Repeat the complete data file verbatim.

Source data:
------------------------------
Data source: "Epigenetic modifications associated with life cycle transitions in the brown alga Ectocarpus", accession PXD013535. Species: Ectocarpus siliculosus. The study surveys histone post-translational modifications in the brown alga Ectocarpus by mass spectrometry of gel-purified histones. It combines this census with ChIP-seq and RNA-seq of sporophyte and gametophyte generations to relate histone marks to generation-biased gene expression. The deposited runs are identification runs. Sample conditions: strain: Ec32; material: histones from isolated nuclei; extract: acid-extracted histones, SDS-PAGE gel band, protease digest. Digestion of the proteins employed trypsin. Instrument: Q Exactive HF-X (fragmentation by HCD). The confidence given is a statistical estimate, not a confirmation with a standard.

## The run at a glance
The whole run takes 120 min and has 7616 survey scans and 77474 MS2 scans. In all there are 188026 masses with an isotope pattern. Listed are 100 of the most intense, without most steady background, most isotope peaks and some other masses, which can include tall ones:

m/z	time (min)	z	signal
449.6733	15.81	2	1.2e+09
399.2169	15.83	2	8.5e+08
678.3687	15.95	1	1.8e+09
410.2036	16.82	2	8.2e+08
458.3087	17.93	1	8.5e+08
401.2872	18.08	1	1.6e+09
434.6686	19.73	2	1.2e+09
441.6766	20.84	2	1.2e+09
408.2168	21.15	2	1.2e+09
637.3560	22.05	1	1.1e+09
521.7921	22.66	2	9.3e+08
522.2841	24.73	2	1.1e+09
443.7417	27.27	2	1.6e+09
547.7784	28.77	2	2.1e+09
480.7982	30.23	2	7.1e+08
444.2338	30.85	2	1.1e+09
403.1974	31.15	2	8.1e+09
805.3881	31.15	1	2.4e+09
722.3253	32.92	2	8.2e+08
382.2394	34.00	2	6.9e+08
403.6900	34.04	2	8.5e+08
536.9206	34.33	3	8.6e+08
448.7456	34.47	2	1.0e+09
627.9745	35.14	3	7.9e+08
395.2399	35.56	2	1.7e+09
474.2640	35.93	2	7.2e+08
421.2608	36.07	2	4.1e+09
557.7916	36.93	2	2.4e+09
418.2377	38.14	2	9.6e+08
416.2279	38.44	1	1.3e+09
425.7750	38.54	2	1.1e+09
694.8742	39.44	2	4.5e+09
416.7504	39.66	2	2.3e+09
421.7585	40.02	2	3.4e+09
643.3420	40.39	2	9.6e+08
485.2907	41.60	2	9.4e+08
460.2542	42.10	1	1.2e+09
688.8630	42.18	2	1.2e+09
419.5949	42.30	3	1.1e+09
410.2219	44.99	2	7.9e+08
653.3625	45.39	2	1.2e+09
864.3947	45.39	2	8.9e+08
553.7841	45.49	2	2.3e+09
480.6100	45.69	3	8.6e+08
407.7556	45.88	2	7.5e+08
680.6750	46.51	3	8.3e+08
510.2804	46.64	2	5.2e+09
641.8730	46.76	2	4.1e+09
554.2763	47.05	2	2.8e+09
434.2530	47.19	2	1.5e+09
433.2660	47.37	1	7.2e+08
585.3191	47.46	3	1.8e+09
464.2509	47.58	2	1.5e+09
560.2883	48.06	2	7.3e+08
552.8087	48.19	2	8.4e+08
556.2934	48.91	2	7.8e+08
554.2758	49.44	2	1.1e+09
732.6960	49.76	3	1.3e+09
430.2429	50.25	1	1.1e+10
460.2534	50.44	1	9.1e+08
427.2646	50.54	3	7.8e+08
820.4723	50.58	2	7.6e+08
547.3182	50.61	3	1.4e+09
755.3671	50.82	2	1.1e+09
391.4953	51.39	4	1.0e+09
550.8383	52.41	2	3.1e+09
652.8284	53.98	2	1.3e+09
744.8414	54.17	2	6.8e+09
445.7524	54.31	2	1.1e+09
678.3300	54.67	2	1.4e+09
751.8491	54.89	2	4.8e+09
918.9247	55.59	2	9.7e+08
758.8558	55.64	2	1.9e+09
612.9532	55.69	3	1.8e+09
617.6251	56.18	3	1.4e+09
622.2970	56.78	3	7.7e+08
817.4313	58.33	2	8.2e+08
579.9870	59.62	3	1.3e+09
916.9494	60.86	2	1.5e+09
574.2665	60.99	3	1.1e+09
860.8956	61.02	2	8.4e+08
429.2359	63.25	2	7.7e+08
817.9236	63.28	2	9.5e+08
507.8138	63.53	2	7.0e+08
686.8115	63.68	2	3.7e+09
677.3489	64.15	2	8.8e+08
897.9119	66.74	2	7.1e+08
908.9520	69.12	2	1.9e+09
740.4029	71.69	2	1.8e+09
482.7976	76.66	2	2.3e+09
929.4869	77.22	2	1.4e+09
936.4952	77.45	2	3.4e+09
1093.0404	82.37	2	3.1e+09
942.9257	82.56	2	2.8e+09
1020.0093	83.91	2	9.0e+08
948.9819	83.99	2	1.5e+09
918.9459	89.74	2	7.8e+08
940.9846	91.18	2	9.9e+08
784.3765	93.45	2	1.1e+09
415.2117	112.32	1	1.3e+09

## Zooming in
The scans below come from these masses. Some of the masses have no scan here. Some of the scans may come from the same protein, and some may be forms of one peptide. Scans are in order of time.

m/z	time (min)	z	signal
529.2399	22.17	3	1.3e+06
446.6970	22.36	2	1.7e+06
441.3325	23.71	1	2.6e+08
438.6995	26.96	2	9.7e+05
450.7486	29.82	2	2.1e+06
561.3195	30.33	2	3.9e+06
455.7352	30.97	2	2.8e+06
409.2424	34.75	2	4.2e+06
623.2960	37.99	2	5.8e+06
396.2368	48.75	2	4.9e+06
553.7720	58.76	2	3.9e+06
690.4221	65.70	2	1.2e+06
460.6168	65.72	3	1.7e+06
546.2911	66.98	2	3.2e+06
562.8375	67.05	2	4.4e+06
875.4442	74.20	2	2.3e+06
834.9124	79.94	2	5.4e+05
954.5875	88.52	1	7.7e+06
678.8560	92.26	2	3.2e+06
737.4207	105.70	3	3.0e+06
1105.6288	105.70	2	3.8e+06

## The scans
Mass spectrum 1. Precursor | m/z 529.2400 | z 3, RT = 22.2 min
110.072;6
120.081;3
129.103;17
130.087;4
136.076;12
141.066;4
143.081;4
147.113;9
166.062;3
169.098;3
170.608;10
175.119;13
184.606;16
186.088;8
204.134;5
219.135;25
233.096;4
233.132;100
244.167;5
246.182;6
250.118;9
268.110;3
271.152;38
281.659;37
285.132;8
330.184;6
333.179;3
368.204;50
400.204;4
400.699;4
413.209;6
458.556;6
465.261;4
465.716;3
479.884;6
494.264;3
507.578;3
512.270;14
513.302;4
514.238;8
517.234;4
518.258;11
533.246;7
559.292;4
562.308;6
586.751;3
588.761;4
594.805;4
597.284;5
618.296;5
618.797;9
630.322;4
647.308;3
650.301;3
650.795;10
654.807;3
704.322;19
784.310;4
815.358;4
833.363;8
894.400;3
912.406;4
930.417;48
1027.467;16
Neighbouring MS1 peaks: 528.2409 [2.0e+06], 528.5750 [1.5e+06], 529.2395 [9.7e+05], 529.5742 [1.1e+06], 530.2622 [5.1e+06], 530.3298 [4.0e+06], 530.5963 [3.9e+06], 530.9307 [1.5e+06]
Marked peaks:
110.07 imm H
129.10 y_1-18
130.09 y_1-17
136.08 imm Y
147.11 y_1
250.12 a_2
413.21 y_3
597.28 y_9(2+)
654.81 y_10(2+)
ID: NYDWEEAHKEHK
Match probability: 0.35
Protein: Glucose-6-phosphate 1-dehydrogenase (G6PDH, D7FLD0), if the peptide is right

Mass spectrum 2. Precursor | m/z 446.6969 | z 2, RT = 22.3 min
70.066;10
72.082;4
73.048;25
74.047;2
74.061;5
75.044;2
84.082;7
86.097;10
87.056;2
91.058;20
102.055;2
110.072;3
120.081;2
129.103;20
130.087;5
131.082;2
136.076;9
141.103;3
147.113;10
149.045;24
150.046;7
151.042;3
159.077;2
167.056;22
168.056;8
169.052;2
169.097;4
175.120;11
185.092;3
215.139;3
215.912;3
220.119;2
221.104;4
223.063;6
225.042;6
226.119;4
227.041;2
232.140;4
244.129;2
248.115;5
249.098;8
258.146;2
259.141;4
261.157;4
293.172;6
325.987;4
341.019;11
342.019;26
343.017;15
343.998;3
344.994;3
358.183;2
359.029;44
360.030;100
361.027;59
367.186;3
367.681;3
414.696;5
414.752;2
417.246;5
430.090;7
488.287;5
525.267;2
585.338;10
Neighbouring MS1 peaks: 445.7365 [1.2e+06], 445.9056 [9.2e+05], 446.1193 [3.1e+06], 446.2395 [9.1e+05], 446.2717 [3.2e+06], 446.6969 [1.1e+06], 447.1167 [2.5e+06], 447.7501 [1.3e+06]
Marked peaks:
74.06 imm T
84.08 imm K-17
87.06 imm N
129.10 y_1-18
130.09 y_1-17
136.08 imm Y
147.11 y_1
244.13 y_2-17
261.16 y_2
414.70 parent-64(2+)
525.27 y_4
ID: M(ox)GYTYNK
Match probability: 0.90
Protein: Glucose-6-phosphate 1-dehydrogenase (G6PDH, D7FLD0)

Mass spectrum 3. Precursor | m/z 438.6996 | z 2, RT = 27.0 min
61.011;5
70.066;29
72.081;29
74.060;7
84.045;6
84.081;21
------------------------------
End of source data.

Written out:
Data source: "Epigenetic modifications associated with life cycle transitions in the brown alga Ectocarpus", accession PXD013535. Species: Ectocarpus siliculosus. The study surveys histone post-translational modifications in the brown alga Ectocarpus by mass spectrometry of gel-purified histones. It combines this census with ChIP-seq and RNA-seq of sporophyte and gametophyte generations to relate histone marks to generation-biased gene expression. The deposited runs are identification runs. Sample conditions: strain: Ec32; material: histones from isolated nuclei; extract: acid-extracted histones, SDS-PAGE gel band, protease digest. Digestion of the proteins employed trypsin. Instrument: Q Exactive HF-X (fragmentation by HCD). The confidence given is a statistical estimate, not a confirmation with a standard.

## The run at a glance
The whole run takes 120 min and has 7616 survey scans and 77474 MS2 scans. In all there are 188026 masses with an isotope pattern. Listed are 100 of the most intense, without most steady background, most isotope peaks and some other masses, which can include tall ones:

m/z	time (min)	z	signal
449.6733	15.81	2	1.2e+09
399.2169	15.83	2	8.5e+08
678.3687	15.95	1	1.8e+09
410.2036	16.82	2	8.2e+08
458.3087	17.93	1	8.5e+08
401.2872	18.08	1	1.6e+09
434.6686	19.73	2	1.2e+09
441.6766	20.84	2	1.2e+09
408.2168	21.15	2	1.2e+09
637.3560	22.05	1	1.1e+09
521.7921	22.66	2	9.3e+08
522.2841	24.73	2	1.1e+09
443.7417	27.27	2	1.6e+09
547.7784	28.77	2	2.1e+09
480.7982	30.23	2	7.1e+08
444.2338	30.85	2	1.1e+09
403.1974	31.15	2	8.1e+09
805.3881	31.15	1	2.4e+09
722.3253	32.92	2	8.2e+08
382.2394	34.00	2	6.9e+08
403.6900	34.04	2	8.5e+08
536.9206	34.33	3	8.6e+08
448.7456	34.47	2	1.0e+09
627.9745	35.14	3	7.9e+08
395.2399	35.56	2	1.7e+09
474.2640	35.93	2	7.2e+08
421.2608	36.07	2	4.1e+09
557.7916	36.93	2	2.4e+09
418.2377	38.14	2	9.6e+08
416.2279	38.44	1	1.3e+09
425.7750	38.54	2	1.1e+09
694.8742	39.44	2	4.5e+09
416.7504	39.66	2	2.3e+09
421.7585	40.02	2	3.4e+09
643.3420	40.39	2	9.6e+08
485.2907	41.60	2	9.4e+08
460.2542	42.10	1	1.2e+09
688.8630	42.18	2	1.2e+09
419.5949	42.30	3	1.1e+09
410.2219	44.99	2	7.9e+08
653.3625	45.39	2	1.2e+09
864.3947	45.39	2	8.9e+08
553.7841	45.49	2	2.3e+09
480.6100	45.69	3	8.6e+08
407.7556	45.88	2	7.5e+08
680.6750	46.51	3	8.3e+08
510.2804	46.64	2	5.2e+09
641.8730	46.76	2	4.1e+09
554.2763	47.05	2	2.8e+09
434.2530	47.19	2	1.5e+09
433.2660	47.37	1	7.2e+08
585.3191	47.46	3	1.8e+09
464.2509	47.58	2	1.5e+09
560.2883	48.06	2	7.3e+08
552.8087	48.19	2	8.4e+08
556.2934	48.91	2	7.8e+08
554.2758	49.44	2	1.1e+09
732.6960	49.76	3	1.3e+09
430.2429	50.25	1	1.1e+10
460.2534	50.44	1	9.1e+08
427.2646	50.54	3	7.8e+08
820.4723	50.58	2	7.6e+08
547.3182	50.61	3	1.4e+09
755.3671	50.82	2	1.1e+09
391.4953	51.39	4	1.0e+09
550.8383	52.41	2	3.1e+09
652.8284	53.98	2	1.3e+09
744.8414	54.17	2	6.8e+09
445.7524	54.31	2	1.1e+09
678.3300	54.67	2	1.4e+09
751.8491	54.89	2	4.8e+09
918.9247	55.59	2	9.7e+08
758.8558	55.64	2	1.9e+09
612.9532	55.69	3	1.8e+09
617.6251	56.18	3	1.4e+09
622.2970	56.78	3	7.7e+08
817.4313	58.33	2	8.2e+08
579.9870	59.62	3	1.3e+09
916.9494	60.86	2	1.5e+09
574.2665	60.99	3	1.1e+09
860.8956	61.02	2	8.4e+08
429.2359	63.25	2	7.7e+08
817.9236	63.28	2	9.5e+08
507.8138	63.53	2	7.0e+08
686.8115	63.68	2	3.7e+09
677.3489	64.15	2	8.8e+08
897.9119	66.74	2	7.1e+08
908.9520	69.12	2	1.9e+09
740.4029	71.69	2	1.8e+09
482.7976	76.66	2	2.3e+09
929.4869	77.22	2	1.4e+09
936.4952	77.45	2	3.4e+09
1093.0404	82.37	2	3.1e+09
942.9257	82.56	2	2.8e+09
1020.0093	83.91	2	9.0e+08
948.9819	83.99	2	1.5e+09
918.9459	89.74	2	7.8e+08
940.9846	91.18	2	9.9e+08
784.3765	93.45	2	1.1e+09
415.2117	112.32	1	1.3e+09

## Zooming in
The scans below come from these masses. Some of the masses have no scan here. Some of the scans may come from the same protein, and some may be forms of one peptide. Scans are in order of time.

m/z	time (min)	z	signal
529.2399	22.17	3	1.3e+06
446.6970	22.36	2	1.7e+06
441.3325	23.71	1	2.6e+08
438.6995	26.96	2	9.7e+05
450.7486	29.82	2	2.1e+06
561.3195	30.33	2	3.9e+06
455.7352	30.97	2	2.8e+06
409.2424	34.75	2	4.2e+06
623.2960	37.99	2	5.8e+06
396.2368	48.75	2	4.9e+06
553.7720	58.76	2	3.9e+06
690.4221	65.70	2	1.2e+06
460.6168	65.72	3	1.7e+06
546.2911	66.98	2	3.2e+06
562.8375	67.05	2	4.4e+06
875.4442	74.20	2	2.3e+06
834.9124	79.94	2	5.4e+05
954.5875	88.52	1	7.7e+06
678.8560	92.26	2	3.2e+06
737.4207	105.70	3	3.0e+06
1105.6288	105.70	2	3.8e+06

## The scans
Mass spectrum 1. Precursor | m/z 529.2400 | z 3, RT = 22.2 min
110.072;6
120.081;3
129.103;17
130.087;4
136.076;12
141.066;4
143.081;4
147.113;9
166.062;3
169.098;3
170.608;10
175.119;13
184.606;16
186.088;8
204.134;5
219.135;25
233.096;4
233.132;100
244.167;5
246.182;6
250.118;9
268.110;3
271.152;38
281.659;37
285.132;8
330.184;6
333.179;3
368.204;50
400.204;4
400.699;4
413.209;6
458.556;6
465.261;4
465.716;3
479.884;6
494.264;3
507.578;3
512.270;14
513.302;4
514.238;8
517.234;4
518.258;11
533.246;7
559.292;4
562.308;6
586.751;3
588.761;4
594.805;4
597.284;5
618.296;5
618.797;9
630.322;4
647.308;3
650.301;3
650.795;10
654.807;3
704.322;19
784.310;4
815.358;4
833.363;8
894.400;3
912.406;4
930.417;48
1027.467;16
Neighbouring MS1 peaks: 528.2409 [2.0e+06], 528.5750 [1.5e+06], 529.2395 [9.7e+05], 529.5742 [1.1e+06], 530.2622 [5.1e+06], 530.3298 [4.0e+06], 530.5963 [3.9e+06], 530.9307 [1.5e+06]
Marked peaks:
110.07 imm H
129.10 y_1-18
130.09 y_1-17
136.08 imm Y
147.11 y_1
250.12 a_2
413.21 y_3
597.28 y_9(2+)
654.81 y_10(2+)
ID: NYDWEEAHKEHK
Match probability: 0.35
Protein: Glucose-6-phosphate 1-dehydrogenase (G6PDH, D7FLD0), if the peptide is right

Mass spectrum 2. Precursor | m/z 446.6969 | z 2, RT = 22.3 min
70.066;10
72.082;4
73.048;25
74.047;2
74.061;5
75.044;2
84.082;7
86.097;10
87.056;2
91.058;20
102.055;2
110.072;3
120.081;2
129.103;20
130.087;5
131.082;2
136.076;9
141.103;3
147.113;10
149.045;24
150.046;7
151.042;3
159.077;2
167.056;22
168.056;8
169.052;2
169.097;4
175.120;11
185.092;3
215.139;3
215.912;3
220.119;2
221.104;4
223.063;6
225.042;6
226.119;4
227.041;2
232.140;4
244.129;2
248.115;5
249.098;8
258.146;2
259.141;4
261.157;4
293.172;6
325.987;4
341.019;11
342.019;26
343.017;15
343.998;3
344.994;3
358.183;2
359.029;44
360.030;100
361.027;59
367.186;3
367.681;3
414.696;5
414.752;2
417.246;5
430.090;7
488.287;5
525.267;2
585.338;10
Neighbouring MS1 peaks: 445.7365 [1.2e+06], 445.9056 [9.2e+05], 446.1193 [3.1e+06], 446.2395 [9.1e+05], 446.2717 [3.2e+06], 446.6969 [1.1e+06], 447.1167 [2.5e+06], 447.7501 [1.3e+06]
Marked peaks:
74.06 imm T
84.08 imm K-17
87.06 imm N
129.10 y_1-18
130.09 y_1-17
136.08 imm Y
147.11 y_1
244.13 y_2-17
261.16 y_2
414.70 parent-64(2+)
525.27 y_4
ID: M(ox)GYTYNK
Match probability: 0.90
Protein: Glucose-6-phosphate 1-dehydrogenase (G6PDH, D7FLD0)

Mass spectrum 3. Precursor | m/z 438.6996 | z 2, RT = 27.0 min
61.011;5
70.066;29
72.081;29
74.060;7
84.045;6
84.081;21